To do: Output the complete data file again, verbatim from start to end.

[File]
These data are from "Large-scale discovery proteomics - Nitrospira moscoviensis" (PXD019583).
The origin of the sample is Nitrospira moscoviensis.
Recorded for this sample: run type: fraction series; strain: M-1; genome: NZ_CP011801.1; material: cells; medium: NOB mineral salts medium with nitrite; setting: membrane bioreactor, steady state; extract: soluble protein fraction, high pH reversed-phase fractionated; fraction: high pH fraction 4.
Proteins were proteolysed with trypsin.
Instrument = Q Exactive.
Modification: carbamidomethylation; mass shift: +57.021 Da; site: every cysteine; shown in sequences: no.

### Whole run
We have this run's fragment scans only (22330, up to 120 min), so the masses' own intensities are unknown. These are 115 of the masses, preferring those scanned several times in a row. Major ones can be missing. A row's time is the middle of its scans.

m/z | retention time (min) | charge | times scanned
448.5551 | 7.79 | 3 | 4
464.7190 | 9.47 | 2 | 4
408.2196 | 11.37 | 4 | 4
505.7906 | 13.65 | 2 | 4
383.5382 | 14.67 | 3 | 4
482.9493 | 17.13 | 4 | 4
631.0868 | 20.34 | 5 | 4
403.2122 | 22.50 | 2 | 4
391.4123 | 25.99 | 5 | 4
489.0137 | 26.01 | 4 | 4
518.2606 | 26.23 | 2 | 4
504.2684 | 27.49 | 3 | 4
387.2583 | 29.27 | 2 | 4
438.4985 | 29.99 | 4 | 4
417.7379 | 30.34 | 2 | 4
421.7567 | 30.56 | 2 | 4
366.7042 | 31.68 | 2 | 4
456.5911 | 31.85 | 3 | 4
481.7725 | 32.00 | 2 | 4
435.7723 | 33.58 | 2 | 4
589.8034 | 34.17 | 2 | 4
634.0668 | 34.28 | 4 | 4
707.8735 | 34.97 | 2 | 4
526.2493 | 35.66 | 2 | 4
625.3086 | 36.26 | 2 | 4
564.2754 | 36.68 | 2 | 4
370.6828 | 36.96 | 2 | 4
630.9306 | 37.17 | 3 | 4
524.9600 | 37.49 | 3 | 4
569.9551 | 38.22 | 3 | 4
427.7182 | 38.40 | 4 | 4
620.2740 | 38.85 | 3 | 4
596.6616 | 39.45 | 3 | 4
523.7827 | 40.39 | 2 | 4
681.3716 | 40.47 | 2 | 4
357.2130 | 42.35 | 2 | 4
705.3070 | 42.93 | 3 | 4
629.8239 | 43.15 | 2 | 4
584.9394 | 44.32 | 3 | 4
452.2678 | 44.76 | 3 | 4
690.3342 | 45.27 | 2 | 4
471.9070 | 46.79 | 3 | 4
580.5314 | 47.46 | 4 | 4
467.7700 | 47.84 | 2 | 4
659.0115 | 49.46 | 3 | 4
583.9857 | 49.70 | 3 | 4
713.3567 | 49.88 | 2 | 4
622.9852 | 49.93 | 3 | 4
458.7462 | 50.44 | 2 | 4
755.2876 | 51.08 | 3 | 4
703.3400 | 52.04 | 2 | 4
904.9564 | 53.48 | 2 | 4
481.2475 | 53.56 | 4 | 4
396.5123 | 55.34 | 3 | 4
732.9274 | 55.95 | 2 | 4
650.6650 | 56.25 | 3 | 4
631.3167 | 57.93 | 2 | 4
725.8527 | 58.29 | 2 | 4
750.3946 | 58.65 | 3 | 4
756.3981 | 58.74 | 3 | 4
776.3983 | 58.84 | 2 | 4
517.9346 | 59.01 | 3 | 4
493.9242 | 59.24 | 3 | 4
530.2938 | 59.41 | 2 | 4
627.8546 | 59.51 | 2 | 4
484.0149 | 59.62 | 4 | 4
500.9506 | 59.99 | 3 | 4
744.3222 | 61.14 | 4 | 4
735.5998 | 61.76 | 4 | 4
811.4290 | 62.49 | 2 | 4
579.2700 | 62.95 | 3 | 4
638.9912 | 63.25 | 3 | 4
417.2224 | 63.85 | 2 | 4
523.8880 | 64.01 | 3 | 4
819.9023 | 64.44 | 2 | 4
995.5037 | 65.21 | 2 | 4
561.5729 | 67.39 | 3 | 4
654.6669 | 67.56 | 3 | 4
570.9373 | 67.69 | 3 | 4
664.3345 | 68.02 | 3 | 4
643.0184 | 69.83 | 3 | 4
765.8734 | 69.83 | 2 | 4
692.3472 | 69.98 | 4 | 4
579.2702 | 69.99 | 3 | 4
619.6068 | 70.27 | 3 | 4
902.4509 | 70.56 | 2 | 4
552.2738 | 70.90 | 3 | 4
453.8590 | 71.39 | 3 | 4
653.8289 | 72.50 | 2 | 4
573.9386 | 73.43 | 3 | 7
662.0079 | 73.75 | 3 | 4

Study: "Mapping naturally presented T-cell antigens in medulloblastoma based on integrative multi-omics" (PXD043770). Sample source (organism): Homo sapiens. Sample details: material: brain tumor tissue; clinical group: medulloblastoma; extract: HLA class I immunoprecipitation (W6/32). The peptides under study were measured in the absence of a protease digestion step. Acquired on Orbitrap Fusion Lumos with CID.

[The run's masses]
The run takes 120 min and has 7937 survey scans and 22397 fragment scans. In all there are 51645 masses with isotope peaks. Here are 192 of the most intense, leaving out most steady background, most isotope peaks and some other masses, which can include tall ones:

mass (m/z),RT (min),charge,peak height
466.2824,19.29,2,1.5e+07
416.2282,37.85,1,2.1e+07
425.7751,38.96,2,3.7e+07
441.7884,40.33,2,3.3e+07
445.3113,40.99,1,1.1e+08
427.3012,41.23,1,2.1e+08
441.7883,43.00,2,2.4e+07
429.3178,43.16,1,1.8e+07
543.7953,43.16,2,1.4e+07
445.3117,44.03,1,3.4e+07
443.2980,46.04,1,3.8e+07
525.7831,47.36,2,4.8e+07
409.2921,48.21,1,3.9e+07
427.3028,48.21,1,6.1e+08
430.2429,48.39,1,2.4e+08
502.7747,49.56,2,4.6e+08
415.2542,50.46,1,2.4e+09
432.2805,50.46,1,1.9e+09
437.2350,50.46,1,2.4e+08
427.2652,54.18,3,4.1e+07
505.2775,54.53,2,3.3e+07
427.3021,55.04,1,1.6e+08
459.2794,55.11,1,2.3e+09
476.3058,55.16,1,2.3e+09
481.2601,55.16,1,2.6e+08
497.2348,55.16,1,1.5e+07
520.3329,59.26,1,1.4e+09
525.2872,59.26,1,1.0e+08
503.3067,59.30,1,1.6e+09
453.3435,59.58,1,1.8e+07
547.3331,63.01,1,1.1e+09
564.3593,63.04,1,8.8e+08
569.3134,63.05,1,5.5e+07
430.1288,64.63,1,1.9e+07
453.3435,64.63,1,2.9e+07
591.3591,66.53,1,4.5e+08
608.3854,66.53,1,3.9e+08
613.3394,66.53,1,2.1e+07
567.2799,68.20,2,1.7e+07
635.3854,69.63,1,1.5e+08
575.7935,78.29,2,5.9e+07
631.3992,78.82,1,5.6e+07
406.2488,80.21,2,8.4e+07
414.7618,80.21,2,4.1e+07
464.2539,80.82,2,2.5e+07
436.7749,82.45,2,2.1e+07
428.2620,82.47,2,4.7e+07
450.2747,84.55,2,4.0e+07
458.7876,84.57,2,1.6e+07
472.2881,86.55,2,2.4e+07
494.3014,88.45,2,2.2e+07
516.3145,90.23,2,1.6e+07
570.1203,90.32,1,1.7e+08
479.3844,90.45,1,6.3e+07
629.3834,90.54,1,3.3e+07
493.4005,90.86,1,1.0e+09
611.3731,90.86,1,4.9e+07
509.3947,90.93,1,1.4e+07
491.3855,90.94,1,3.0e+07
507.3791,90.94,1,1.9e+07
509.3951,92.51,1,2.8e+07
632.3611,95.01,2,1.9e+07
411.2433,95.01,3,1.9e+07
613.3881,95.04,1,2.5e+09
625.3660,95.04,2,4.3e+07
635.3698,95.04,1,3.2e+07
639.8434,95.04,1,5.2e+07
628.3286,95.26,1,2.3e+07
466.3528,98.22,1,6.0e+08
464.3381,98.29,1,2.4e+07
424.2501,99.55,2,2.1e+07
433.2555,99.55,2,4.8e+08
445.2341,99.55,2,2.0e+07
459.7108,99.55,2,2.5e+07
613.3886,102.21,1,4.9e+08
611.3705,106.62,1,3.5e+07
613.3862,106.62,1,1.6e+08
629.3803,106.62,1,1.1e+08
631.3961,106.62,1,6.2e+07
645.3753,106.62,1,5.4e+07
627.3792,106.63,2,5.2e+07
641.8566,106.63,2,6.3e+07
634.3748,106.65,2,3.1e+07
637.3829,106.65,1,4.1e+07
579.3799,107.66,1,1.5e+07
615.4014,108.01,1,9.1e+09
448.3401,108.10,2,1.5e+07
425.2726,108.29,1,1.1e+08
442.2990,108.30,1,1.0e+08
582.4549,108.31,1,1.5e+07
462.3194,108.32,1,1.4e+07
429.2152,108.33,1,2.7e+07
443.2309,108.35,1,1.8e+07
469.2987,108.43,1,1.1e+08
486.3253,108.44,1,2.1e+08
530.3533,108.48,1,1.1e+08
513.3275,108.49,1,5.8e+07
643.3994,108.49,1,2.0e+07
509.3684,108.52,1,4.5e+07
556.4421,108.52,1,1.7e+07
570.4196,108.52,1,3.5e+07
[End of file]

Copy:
These data are from "Large-scale discovery proteomics - Nitrospira moscoviensis" (PXD019583).
The origin of the sample is Nitrospira moscoviensis.
Recorded for this sample: run type: fraction series; strain: M-1; genome: NZ_CP011801.1; material: cells; medium: NOB mineral salts medium with nitrite; setting: membrane bioreactor, steady state; extract: soluble protein fraction, high pH reversed-phase fractionated; fraction: high pH fraction 4.
Proteins were proteolysed with trypsin.
Instrument = Q Exactive.
Modification: carbamidomethylation; mass shift: +57.021 Da; site: every cysteine; shown in sequences: no.

### Whole run
We have this run's fragment scans only (22330, up to 120 min), so the masses' own intensities are unknown. These are 115 of the masses, preferring those scanned several times in a row. Major ones can be missing. A row's time is the middle of its scans.

m/z | retention time (min) | charge | times scanned
448.5551 | 7.79 | 3 | 4
464.7190 | 9.47 | 2 | 4
408.2196 | 11.37 | 4 | 4
505.7906 | 13.65 | 2 | 4
383.5382 | 14.67 | 3 | 4
482.9493 | 17.13 | 4 | 4
631.0868 | 20.34 | 5 | 4
403.2122 | 22.50 | 2 | 4
391.4123 | 25.99 | 5 | 4
489.0137 | 26.01 | 4 | 4
518.2606 | 26.23 | 2 | 4
504.2684 | 27.49 | 3 | 4
387.2583 | 29.27 | 2 | 4
438.4985 | 29.99 | 4 | 4
417.7379 | 30.34 | 2 | 4
421.7567 | 30.56 | 2 | 4
366.7042 | 31.68 | 2 | 4
456.5911 | 31.85 | 3 | 4
481.7725 | 32.00 | 2 | 4
435.7723 | 33.58 | 2 | 4
589.8034 | 34.17 | 2 | 4
634.0668 | 34.28 | 4 | 4
707.8735 | 34.97 | 2 | 4
526.2493 | 35.66 | 2 | 4
625.3086 | 36.26 | 2 | 4
564.2754 | 36.68 | 2 | 4
370.6828 | 36.96 | 2 | 4
630.9306 | 37.17 | 3 | 4
524.9600 | 37.49 | 3 | 4
569.9551 | 38.22 | 3 | 4
427.7182 | 38.40 | 4 | 4
620.2740 | 38.85 | 3 | 4
596.6616 | 39.45 | 3 | 4
523.7827 | 40.39 | 2 | 4
681.3716 | 40.47 | 2 | 4
357.2130 | 42.35 | 2 | 4
705.3070 | 42.93 | 3 | 4
629.8239 | 43.15 | 2 | 4
584.9394 | 44.32 | 3 | 4
452.2678 | 44.76 | 3 | 4
690.3342 | 45.27 | 2 | 4
471.9070 | 46.79 | 3 | 4
580.5314 | 47.46 | 4 | 4
467.7700 | 47.84 | 2 | 4
659.0115 | 49.46 | 3 | 4
583.9857 | 49.70 | 3 | 4
713.3567 | 49.88 | 2 | 4
622.9852 | 49.93 | 3 | 4
458.7462 | 50.44 | 2 | 4
755.2876 | 51.08 | 3 | 4
703.3400 | 52.04 | 2 | 4
904.9564 | 53.48 | 2 | 4
481.2475 | 53.56 | 4 | 4
396.5123 | 55.34 | 3 | 4
732.9274 | 55.95 | 2 | 4
650.6650 | 56.25 | 3 | 4
631.3167 | 57.93 | 2 | 4
725.8527 | 58.29 | 2 | 4
750.3946 | 58.65 | 3 | 4
756.3981 | 58.74 | 3 | 4
776.3983 | 58.84 | 2 | 4
517.9346 | 59.01 | 3 | 4
493.9242 | 59.24 | 3 | 4
530.2938 | 59.41 | 2 | 4
627.8546 | 59.51 | 2 | 4
484.0149 | 59.62 | 4 | 4
500.9506 | 59.99 | 3 | 4
744.3222 | 61.14 | 4 | 4
735.5998 | 61.76 | 4 | 4
811.4290 | 62.49 | 2 | 4
579.2700 | 62.95 | 3 | 4
638.9912 | 63.25 | 3 | 4
417.2224 | 63.85 | 2 | 4
523.8880 | 64.01 | 3 | 4
819.9023 | 64.44 | 2 | 4
995.5037 | 65.21 | 2 | 4
561.5729 | 67.39 | 3 | 4
654.6669 | 67.56 | 3 | 4
570.9373 | 67.69 | 3 | 4
664.3345 | 68.02 | 3 | 4
643.0184 | 69.83 | 3 | 4
765.8734 | 69.83 | 2 | 4
692.3472 | 69.98 | 4 | 4
579.2702 | 69.99 | 3 | 4
619.6068 | 70.27 | 3 | 4
902.4509 | 70.56 | 2 | 4
552.2738 | 70.90 | 3 | 4
453.8590 | 71.39 | 3 | 4
653.8289 | 72.50 | 2 | 4
573.9386 | 73.43 | 3 | 7
662.0079 | 73.75 | 3 | 4

Study: "Mapping naturally presented T-cell antigens in medulloblastoma based on integrative multi-omics" (PXD043770). Sample source (organism): Homo sapiens. Sample details: material: brain tumor tissue; clinical group: medulloblastoma; extract: HLA class I immunoprecipitation (W6/32). The peptides under study were measured in the absence of a protease digestion step. Acquired on Orbitrap Fusion Lumos with CID.

[The run's masses]
The run takes 120 min and has 7937 survey scans and 22397 fragment scans. In all there are 51645 masses with isotope peaks. Here are 192 of the most intense, leaving out most steady background, most isotope peaks and some other masses, which can include tall ones:

mass (m/z),RT (min),charge,peak height
466.2824,19.29,2,1.5e+07
416.2282,37.85,1,2.1e+07
425.7751,38.96,2,3.7e+07
441.7884,40.33,2,3.3e+07
445.3113,40.99,1,1.1e+08
427.3012,41.23,1,2.1e+08
441.7883,43.00,2,2.4e+07
429.3178,43.16,1,1.8e+07
543.7953,43.16,2,1.4e+07
445.3117,44.03,1,3.4e+07
443.2980,46.04,1,3.8e+07
525.7831,47.36,2,4.8e+07
409.2921,48.21,1,3.9e+07
427.3028,48.21,1,6.1e+08
430.2429,48.39,1,2.4e+08
502.7747,49.56,2,4.6e+08
415.2542,50.46,1,2.4e+09
432.2805,50.46,1,1.9e+09
437.2350,50.46,1,2.4e+08
427.2652,54.18,3,4.1e+07
505.2775,54.53,2,3.3e+07
427.3021,55.04,1,1.6e+08
459.2794,55.11,1,2.3e+09
476.3058,55.16,1,2.3e+09
481.2601,55.16,1,2.6e+08
497.2348,55.16,1,1.5e+07
520.3329,59.26,1,1.4e+09
525.2872,59.26,1,1.0e+08
503.3067,59.30,1,1.6e+09
453.3435,59.58,1,1.8e+07
547.3331,63.01,1,1.1e+09
564.3593,63.04,1,8.8e+08
569.3134,63.05,1,5.5e+07
430.1288,64.63,1,1.9e+07
453.3435,64.63,1,2.9e+07
591.3591,66.53,1,4.5e+08
608.3854,66.53,1,3.9e+08
613.3394,66.53,1,2.1e+07
567.2799,68.20,2,1.7e+07
635.3854,69.63,1,1.5e+08
575.7935,78.29,2,5.9e+07
631.3992,78.82,1,5.6e+07
406.2488,80.21,2,8.4e+07
414.7618,80.21,2,4.1e+07
464.2539,80.82,2,2.5e+07
436.7749,82.45,2,2.1e+07
428.2620,82.47,2,4.7e+07
450.2747,84.55,2,4.0e+07
458.7876,84.57,2,1.6e+07
472.2881,86.55,2,2.4e+07
494.3014,88.45,2,2.2e+07
516.3145,90.23,2,1.6e+07
570.1203,90.32,1,1.7e+08
479.3844,90.45,1,6.3e+07
629.3834,90.54,1,3.3e+07
493.4005,90.86,1,1.0e+09
611.3731,90.86,1,4.9e+07
509.3947,90.93,1,1.4e+07
491.3855,90.94,1,3.0e+07
507.3791,90.94,1,1.9e+07
509.3951,92.51,1,2.8e+07
632.3611,95.01,2,1.9e+07
411.2433,95.01,3,1.9e+07
613.3881,95.04,1,2.5e+09
625.3660,95.04,2,4.3e+07
635.3698,95.04,1,3.2e+07
639.8434,95.04,1,5.2e+07
628.3286,95.26,1,2.3e+07
466.3528,98.22,1,6.0e+08
464.3381,98.29,1,2.4e+07
424.2501,99.55,2,2.1e+07
433.2555,99.55,2,4.8e+08
445.2341,99.55,2,2.0e+07
459.7108,99.55,2,2.5e+07
613.3886,102.21,1,4.9e+08
611.3705,106.62,1,3.5e+07
613.3862,106.62,1,1.6e+08
629.3803,106.62,1,1.1e+08
631.3961,106.62,1,6.2e+07
645.3753,106.62,1,5.4e+07
627.3792,106.63,2,5.2e+07
641.8566,106.63,2,6.3e+07
634.3748,106.65,2,3.1e+07
637.3829,106.65,1,4.1e+07
579.3799,107.66,1,1.5e+07
615.4014,108.01,1,9.1e+09
448.3401,108.10,2,1.5e+07
425.2726,108.29,1,1.1e+08
442.2990,108.30,1,1.0e+08
582.4549,108.31,1,1.5e+07
462.3194,108.32,1,1.4e+07
429.2152,108.33,1,2.7e+07
443.2309,108.35,1,1.8e+07
469.2987,108.43,1,1.1e+08
486.3253,108.44,1,2.1e+08
530.3533,108.48,1,1.1e+08
513.3275,108.49,1,5.8e+07
643.3994,108.49,1,2.0e+07
509.3684,108.52,1,4.5e+07
556.4421,108.52,1,1.7e+07
570.4196,108.52,1,3.5e+07